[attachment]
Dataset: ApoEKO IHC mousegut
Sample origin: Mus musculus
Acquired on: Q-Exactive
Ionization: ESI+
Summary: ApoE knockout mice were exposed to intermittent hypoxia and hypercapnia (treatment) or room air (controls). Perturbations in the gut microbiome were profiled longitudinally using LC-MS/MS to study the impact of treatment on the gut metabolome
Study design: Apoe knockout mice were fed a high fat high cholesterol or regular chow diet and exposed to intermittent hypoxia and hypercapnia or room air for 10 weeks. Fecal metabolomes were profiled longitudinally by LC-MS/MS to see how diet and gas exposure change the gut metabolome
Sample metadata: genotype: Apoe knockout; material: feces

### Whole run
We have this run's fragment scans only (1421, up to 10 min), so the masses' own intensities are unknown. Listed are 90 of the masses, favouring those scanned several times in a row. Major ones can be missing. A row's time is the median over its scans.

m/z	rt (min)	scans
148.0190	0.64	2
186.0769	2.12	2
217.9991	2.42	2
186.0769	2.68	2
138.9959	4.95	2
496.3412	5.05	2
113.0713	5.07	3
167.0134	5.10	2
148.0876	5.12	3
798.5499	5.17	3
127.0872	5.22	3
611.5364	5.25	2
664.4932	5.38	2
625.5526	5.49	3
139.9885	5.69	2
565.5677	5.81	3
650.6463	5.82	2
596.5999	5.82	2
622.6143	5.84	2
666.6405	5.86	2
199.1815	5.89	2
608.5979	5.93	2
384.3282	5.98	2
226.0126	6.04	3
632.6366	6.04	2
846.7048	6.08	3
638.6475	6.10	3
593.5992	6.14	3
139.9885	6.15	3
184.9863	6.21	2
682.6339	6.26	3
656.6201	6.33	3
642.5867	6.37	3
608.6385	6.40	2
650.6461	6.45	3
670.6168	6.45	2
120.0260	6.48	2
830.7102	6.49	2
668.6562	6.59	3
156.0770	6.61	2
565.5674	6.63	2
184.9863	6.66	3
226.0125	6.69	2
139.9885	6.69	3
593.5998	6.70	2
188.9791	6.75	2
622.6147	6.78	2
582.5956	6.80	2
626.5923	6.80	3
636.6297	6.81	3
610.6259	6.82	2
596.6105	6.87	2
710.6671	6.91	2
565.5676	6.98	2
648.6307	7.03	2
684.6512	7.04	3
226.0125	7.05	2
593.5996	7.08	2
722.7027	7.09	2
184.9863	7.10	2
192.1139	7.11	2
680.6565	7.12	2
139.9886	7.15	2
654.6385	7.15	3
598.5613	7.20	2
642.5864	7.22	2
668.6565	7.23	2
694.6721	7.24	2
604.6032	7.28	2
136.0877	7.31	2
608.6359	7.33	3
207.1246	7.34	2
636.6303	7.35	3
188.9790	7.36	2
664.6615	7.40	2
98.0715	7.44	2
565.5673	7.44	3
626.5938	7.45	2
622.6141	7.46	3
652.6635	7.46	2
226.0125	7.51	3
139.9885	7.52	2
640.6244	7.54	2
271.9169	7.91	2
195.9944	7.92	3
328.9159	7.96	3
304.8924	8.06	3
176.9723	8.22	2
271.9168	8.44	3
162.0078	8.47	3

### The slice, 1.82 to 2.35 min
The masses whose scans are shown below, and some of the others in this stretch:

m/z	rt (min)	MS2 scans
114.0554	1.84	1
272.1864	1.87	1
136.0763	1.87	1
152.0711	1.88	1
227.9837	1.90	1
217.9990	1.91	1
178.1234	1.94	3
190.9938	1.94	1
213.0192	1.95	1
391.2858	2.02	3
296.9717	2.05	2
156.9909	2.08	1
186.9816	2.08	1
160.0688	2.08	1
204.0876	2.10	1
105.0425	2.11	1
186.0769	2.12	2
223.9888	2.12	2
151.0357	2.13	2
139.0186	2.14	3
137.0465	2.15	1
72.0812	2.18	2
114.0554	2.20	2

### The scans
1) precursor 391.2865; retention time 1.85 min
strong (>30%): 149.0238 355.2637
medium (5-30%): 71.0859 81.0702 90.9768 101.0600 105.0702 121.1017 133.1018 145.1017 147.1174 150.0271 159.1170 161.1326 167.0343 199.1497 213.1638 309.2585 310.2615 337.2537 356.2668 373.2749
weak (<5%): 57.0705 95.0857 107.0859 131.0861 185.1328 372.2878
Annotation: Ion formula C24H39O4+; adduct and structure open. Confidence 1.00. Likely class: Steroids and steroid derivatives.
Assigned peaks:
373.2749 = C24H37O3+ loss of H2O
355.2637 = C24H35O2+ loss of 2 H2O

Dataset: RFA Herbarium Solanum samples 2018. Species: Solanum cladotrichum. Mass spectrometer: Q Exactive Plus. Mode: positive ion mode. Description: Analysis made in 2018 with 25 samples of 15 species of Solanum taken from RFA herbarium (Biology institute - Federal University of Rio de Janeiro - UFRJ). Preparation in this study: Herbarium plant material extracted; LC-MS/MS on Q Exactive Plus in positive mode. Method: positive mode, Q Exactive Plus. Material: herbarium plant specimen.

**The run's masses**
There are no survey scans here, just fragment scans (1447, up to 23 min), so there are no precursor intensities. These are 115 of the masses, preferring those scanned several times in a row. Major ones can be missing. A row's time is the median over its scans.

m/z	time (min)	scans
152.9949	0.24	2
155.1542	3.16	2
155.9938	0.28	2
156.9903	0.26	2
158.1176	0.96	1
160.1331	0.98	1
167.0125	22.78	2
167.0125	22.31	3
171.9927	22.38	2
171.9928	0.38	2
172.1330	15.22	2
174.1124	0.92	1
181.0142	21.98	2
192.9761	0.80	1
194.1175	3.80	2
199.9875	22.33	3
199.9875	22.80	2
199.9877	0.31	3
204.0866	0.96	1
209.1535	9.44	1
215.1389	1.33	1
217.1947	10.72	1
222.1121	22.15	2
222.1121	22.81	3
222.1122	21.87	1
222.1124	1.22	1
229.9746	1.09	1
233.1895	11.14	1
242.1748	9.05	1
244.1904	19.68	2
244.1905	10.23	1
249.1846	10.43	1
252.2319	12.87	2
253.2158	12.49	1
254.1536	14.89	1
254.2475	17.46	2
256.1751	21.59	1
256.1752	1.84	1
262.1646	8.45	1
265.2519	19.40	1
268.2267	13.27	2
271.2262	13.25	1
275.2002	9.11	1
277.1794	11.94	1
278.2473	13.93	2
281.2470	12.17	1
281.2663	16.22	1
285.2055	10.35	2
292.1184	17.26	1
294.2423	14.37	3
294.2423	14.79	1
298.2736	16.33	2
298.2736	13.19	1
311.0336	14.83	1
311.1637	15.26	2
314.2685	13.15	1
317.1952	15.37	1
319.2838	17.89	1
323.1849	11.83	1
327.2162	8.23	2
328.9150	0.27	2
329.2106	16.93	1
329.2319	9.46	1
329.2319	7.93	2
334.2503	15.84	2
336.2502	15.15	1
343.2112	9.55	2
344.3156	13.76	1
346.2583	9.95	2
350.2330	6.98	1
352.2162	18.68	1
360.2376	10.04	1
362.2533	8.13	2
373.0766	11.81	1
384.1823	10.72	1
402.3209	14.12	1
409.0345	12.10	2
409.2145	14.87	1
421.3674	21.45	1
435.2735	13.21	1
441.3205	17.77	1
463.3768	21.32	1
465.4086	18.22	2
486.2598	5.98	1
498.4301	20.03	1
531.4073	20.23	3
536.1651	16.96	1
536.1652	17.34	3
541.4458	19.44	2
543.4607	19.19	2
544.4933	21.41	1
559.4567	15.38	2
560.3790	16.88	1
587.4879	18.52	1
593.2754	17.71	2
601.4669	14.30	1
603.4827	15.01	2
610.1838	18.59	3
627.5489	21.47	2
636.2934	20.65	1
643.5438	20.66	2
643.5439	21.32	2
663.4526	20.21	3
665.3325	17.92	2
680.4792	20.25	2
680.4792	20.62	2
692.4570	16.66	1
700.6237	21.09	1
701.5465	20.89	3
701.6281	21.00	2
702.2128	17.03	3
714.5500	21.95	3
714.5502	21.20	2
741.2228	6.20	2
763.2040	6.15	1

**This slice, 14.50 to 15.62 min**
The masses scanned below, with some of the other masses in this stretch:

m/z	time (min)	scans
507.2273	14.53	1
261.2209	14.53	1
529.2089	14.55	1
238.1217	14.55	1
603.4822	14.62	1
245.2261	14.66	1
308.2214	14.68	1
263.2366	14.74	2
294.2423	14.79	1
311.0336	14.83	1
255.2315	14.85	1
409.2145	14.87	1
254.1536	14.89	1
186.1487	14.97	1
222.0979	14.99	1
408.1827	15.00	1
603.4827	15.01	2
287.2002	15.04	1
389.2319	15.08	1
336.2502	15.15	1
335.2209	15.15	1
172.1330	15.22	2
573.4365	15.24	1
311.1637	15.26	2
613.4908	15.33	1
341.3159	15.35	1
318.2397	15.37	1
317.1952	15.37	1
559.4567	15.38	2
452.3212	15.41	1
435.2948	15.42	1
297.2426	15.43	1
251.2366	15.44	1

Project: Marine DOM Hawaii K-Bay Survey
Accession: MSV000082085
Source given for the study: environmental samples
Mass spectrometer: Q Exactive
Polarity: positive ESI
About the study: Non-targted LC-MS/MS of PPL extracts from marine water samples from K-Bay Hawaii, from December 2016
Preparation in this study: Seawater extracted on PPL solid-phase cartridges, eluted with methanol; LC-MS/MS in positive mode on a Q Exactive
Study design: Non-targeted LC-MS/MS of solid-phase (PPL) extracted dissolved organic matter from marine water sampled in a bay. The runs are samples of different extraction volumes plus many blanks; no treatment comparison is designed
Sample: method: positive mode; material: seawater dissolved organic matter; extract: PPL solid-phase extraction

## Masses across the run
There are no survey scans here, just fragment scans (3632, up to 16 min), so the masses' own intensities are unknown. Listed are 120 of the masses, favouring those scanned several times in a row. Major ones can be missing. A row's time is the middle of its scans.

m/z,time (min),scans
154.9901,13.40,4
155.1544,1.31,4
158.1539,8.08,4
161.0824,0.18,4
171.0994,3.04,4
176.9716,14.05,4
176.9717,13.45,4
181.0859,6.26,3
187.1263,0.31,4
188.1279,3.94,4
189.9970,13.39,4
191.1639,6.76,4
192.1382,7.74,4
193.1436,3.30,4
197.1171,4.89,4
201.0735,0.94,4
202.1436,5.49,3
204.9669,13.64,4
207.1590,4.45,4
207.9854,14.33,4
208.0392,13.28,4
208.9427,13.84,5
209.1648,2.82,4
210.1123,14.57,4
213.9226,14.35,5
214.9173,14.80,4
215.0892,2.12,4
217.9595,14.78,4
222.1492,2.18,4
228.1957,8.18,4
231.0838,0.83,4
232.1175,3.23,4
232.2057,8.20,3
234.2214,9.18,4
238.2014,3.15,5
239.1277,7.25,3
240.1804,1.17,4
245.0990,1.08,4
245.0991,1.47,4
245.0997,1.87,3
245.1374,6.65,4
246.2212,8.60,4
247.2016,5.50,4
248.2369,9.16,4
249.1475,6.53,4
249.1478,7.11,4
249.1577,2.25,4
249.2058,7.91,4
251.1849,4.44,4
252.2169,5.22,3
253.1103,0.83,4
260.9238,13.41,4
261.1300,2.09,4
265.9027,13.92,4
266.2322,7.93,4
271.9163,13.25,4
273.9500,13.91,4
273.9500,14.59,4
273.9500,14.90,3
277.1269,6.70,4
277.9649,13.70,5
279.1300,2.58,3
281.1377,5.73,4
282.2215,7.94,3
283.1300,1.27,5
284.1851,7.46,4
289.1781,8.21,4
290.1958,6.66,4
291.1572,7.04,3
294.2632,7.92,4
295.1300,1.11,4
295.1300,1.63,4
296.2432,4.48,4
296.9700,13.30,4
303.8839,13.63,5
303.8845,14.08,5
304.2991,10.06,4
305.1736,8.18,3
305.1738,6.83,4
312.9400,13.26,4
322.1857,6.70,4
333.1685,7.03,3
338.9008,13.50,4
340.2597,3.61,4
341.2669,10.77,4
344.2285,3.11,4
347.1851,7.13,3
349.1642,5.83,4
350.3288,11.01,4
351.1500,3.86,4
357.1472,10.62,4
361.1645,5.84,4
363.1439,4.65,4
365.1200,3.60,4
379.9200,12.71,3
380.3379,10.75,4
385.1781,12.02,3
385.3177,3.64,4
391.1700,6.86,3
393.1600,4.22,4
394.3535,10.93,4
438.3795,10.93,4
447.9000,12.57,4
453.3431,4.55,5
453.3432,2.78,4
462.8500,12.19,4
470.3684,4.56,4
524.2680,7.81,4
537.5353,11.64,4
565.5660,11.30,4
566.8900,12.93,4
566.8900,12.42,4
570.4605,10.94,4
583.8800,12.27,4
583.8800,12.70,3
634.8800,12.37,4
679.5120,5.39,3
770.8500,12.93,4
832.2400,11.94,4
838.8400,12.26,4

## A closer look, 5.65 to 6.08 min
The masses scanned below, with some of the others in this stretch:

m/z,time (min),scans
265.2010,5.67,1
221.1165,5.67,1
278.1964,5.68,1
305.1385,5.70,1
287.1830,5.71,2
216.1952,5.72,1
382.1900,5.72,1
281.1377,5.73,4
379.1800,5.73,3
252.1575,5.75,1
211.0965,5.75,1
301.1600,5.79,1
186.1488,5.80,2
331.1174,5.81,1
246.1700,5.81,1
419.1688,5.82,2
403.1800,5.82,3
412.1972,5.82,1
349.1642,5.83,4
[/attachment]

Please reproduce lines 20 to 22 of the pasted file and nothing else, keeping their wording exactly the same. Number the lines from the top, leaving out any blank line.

798.5499	5.17	3
127.0872	5.22	3
611.5364	5.25	2